Peer Selection Schemes in Scalable P2P Video Streaming Systems

Xin Jin and Yu-Kwong Kwok


With recent advancements in computing and communication technologies, peer-to-peer (P2P) architectures have been successfully deployed and extensively studied in both industry and research communities. In essence, P2P networks are self-organizing and scalable distributed systems to fully exploit computing, streaming, and storage capacities of geographically distributed client users [13]. Numerous application scenarios of P2P overlays exist in the market, including both time-insensitive services (e.g., file sharing) [46] and instantaneous streaming systems(e.g., live video broadcast) [712]. Among them, scalable large-scale P2P multimedia streaming systems have penetrated into our daily lives by supplying real-time dissemination of media, including audio, video, massively multiplayer online games, and interactive social virtual worlds [1317]. In particular, video streaming hasevolved into a killer Internet application [18] and has predominantly occupied the Internet traffic [19].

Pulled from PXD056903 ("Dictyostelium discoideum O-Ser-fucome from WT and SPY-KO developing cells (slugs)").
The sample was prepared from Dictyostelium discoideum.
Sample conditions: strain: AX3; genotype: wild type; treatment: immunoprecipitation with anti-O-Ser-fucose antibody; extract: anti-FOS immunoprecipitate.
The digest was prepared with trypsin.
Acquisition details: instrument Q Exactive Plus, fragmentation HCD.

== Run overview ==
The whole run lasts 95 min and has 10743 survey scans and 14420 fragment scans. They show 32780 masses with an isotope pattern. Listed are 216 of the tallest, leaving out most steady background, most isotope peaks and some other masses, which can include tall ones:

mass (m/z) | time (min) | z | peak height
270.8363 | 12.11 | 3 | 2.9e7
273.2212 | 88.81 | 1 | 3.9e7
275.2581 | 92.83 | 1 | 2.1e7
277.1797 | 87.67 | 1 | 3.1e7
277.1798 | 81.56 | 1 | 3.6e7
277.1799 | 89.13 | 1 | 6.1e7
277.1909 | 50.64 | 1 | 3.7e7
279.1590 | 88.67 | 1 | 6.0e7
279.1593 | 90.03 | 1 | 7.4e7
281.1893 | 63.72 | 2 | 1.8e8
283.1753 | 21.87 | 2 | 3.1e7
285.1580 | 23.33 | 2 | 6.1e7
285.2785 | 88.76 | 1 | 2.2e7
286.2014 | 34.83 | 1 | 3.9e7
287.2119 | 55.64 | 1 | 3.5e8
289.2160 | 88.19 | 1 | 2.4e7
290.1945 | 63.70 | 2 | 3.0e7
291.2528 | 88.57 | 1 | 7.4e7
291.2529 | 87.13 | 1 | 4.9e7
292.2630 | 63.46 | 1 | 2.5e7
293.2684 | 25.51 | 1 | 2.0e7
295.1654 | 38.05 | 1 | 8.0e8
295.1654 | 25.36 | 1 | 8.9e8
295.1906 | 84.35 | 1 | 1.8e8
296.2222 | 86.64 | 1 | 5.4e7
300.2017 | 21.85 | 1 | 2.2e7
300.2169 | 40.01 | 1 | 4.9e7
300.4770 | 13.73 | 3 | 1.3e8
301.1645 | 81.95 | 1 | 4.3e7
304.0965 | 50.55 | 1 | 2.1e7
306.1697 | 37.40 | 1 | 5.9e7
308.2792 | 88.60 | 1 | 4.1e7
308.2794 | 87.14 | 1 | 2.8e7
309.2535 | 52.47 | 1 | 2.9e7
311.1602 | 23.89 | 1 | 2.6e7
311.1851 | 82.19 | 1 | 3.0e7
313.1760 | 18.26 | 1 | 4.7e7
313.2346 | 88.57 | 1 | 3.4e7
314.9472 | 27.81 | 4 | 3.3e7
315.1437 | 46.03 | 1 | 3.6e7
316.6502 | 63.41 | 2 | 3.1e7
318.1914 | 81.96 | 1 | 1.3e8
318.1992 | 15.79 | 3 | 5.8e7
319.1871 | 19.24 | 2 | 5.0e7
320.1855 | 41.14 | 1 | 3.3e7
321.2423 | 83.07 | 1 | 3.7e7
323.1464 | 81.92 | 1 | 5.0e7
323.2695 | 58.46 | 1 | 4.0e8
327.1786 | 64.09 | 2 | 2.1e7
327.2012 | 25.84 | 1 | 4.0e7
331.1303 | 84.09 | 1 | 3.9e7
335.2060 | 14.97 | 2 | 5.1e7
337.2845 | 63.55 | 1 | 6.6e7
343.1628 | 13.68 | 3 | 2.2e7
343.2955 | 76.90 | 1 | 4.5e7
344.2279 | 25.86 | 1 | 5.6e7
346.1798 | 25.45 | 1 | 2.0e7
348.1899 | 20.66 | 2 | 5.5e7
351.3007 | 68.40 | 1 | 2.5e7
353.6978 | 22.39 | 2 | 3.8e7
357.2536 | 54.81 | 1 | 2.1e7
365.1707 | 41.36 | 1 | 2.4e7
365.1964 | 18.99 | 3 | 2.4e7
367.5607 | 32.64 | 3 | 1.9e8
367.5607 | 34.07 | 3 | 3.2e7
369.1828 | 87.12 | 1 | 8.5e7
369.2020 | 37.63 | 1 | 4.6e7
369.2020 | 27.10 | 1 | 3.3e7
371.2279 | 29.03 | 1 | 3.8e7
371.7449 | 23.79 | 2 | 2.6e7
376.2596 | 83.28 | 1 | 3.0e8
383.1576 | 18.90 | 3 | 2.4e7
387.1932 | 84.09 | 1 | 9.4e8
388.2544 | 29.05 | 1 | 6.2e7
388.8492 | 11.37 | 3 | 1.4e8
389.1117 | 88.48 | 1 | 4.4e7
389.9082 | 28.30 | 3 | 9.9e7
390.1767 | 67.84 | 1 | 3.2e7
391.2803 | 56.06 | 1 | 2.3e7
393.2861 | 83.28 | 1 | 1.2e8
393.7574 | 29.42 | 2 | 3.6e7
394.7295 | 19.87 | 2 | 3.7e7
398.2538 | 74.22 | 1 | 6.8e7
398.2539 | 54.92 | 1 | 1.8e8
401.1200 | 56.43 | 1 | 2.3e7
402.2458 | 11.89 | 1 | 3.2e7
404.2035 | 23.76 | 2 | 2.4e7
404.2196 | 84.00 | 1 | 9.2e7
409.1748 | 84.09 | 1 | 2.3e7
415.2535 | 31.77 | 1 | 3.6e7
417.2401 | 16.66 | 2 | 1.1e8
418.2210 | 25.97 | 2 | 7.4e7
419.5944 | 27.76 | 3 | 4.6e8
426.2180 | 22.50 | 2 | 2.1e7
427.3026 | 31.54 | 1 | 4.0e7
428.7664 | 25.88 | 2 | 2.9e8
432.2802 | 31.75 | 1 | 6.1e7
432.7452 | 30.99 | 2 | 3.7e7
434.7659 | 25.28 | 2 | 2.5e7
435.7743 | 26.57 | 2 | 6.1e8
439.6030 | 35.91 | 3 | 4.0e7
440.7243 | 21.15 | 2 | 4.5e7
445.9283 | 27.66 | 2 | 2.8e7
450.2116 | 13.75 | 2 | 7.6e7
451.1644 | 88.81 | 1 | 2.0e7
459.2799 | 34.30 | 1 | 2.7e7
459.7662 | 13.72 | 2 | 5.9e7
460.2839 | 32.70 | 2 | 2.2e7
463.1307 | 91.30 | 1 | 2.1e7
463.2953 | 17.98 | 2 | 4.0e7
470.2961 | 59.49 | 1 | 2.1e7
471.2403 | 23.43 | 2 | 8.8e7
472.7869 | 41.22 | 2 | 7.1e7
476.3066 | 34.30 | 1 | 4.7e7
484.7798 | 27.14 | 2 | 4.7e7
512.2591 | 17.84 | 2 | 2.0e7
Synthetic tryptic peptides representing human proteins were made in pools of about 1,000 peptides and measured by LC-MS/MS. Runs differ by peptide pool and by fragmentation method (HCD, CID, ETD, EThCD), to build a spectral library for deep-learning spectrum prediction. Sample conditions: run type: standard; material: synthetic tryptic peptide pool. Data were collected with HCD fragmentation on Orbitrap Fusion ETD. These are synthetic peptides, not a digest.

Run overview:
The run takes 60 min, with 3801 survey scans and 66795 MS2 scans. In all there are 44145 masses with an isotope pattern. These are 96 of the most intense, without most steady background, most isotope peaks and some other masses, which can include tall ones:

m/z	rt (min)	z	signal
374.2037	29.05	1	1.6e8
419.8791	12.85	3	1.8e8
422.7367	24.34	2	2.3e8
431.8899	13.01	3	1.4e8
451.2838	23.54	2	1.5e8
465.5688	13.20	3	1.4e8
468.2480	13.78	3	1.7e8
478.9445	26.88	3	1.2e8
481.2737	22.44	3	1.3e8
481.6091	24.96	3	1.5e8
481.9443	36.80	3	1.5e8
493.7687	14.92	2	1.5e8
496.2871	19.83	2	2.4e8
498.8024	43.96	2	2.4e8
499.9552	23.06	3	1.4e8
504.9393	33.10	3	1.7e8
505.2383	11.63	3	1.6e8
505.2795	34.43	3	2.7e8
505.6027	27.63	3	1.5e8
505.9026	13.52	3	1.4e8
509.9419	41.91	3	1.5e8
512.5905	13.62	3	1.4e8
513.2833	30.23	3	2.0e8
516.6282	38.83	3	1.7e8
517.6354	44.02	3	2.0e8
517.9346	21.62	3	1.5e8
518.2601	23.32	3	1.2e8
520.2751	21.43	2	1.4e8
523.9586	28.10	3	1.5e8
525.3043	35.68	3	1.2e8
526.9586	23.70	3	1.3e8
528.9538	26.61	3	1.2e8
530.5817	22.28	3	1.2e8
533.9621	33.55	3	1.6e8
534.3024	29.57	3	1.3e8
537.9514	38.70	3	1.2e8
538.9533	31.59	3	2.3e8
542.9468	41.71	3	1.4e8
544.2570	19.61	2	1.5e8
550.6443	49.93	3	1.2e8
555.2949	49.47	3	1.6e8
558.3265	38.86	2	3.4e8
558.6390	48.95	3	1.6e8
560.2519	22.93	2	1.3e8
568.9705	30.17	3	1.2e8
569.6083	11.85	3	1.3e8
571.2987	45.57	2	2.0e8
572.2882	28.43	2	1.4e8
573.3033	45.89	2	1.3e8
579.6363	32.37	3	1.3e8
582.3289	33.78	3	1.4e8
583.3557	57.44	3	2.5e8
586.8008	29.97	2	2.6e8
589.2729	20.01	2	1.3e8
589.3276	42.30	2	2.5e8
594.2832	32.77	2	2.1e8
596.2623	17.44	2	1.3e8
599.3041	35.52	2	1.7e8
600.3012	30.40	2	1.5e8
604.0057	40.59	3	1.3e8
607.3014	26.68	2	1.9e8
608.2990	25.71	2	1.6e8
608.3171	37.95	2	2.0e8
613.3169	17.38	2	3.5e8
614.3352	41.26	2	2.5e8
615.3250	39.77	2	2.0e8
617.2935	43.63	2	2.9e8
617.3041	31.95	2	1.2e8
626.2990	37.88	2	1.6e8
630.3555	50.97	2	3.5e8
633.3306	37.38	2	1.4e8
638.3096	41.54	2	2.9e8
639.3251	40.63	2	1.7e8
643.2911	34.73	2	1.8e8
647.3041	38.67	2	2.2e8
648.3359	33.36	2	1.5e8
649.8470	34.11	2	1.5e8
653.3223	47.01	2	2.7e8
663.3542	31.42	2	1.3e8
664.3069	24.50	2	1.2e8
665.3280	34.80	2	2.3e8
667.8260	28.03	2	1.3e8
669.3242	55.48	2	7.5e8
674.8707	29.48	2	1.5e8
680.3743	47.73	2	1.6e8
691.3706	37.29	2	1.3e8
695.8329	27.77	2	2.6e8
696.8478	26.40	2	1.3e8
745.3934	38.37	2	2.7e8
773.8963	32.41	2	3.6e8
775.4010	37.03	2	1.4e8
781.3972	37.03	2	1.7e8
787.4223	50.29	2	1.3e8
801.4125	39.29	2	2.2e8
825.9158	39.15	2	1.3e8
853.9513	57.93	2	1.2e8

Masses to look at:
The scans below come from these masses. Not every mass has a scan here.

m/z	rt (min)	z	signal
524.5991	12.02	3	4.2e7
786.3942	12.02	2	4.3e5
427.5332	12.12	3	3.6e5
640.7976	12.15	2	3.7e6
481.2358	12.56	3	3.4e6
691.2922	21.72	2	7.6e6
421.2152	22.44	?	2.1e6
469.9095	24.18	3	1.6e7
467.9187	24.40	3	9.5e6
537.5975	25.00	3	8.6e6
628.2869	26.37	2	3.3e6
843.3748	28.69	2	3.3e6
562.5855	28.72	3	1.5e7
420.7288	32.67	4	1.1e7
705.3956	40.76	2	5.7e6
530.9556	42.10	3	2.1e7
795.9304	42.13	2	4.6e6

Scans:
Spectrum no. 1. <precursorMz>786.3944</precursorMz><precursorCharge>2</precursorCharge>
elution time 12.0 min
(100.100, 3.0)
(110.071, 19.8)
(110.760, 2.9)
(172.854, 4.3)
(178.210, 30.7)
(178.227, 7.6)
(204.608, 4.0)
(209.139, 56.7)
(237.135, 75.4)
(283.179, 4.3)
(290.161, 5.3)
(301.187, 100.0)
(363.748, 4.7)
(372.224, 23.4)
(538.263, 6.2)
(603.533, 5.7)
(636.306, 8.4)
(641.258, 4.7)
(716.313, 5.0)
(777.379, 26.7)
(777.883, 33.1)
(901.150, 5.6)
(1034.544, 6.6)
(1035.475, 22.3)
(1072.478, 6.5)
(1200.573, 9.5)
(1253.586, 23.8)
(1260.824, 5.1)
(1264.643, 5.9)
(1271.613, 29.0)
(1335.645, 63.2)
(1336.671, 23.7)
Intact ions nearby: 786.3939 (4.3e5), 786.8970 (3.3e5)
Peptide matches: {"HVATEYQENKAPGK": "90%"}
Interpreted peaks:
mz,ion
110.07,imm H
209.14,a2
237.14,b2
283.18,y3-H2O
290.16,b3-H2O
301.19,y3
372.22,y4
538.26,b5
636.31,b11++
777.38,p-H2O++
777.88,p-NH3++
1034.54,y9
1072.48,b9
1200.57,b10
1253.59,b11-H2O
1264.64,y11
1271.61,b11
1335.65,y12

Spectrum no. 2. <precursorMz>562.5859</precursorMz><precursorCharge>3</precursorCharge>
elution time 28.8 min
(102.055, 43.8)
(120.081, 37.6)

To attain efficient video streaming, various overlay structures have evolved in the literature: single tree [20], multitree [2122], and unstructured meshes [2325]. Single tree-based structures are vulnerable to peer dynamics, and leaf nodes cannot contribute their streaming capacities. To this end, multiple-tree structures are proposed by dividing the media stream ...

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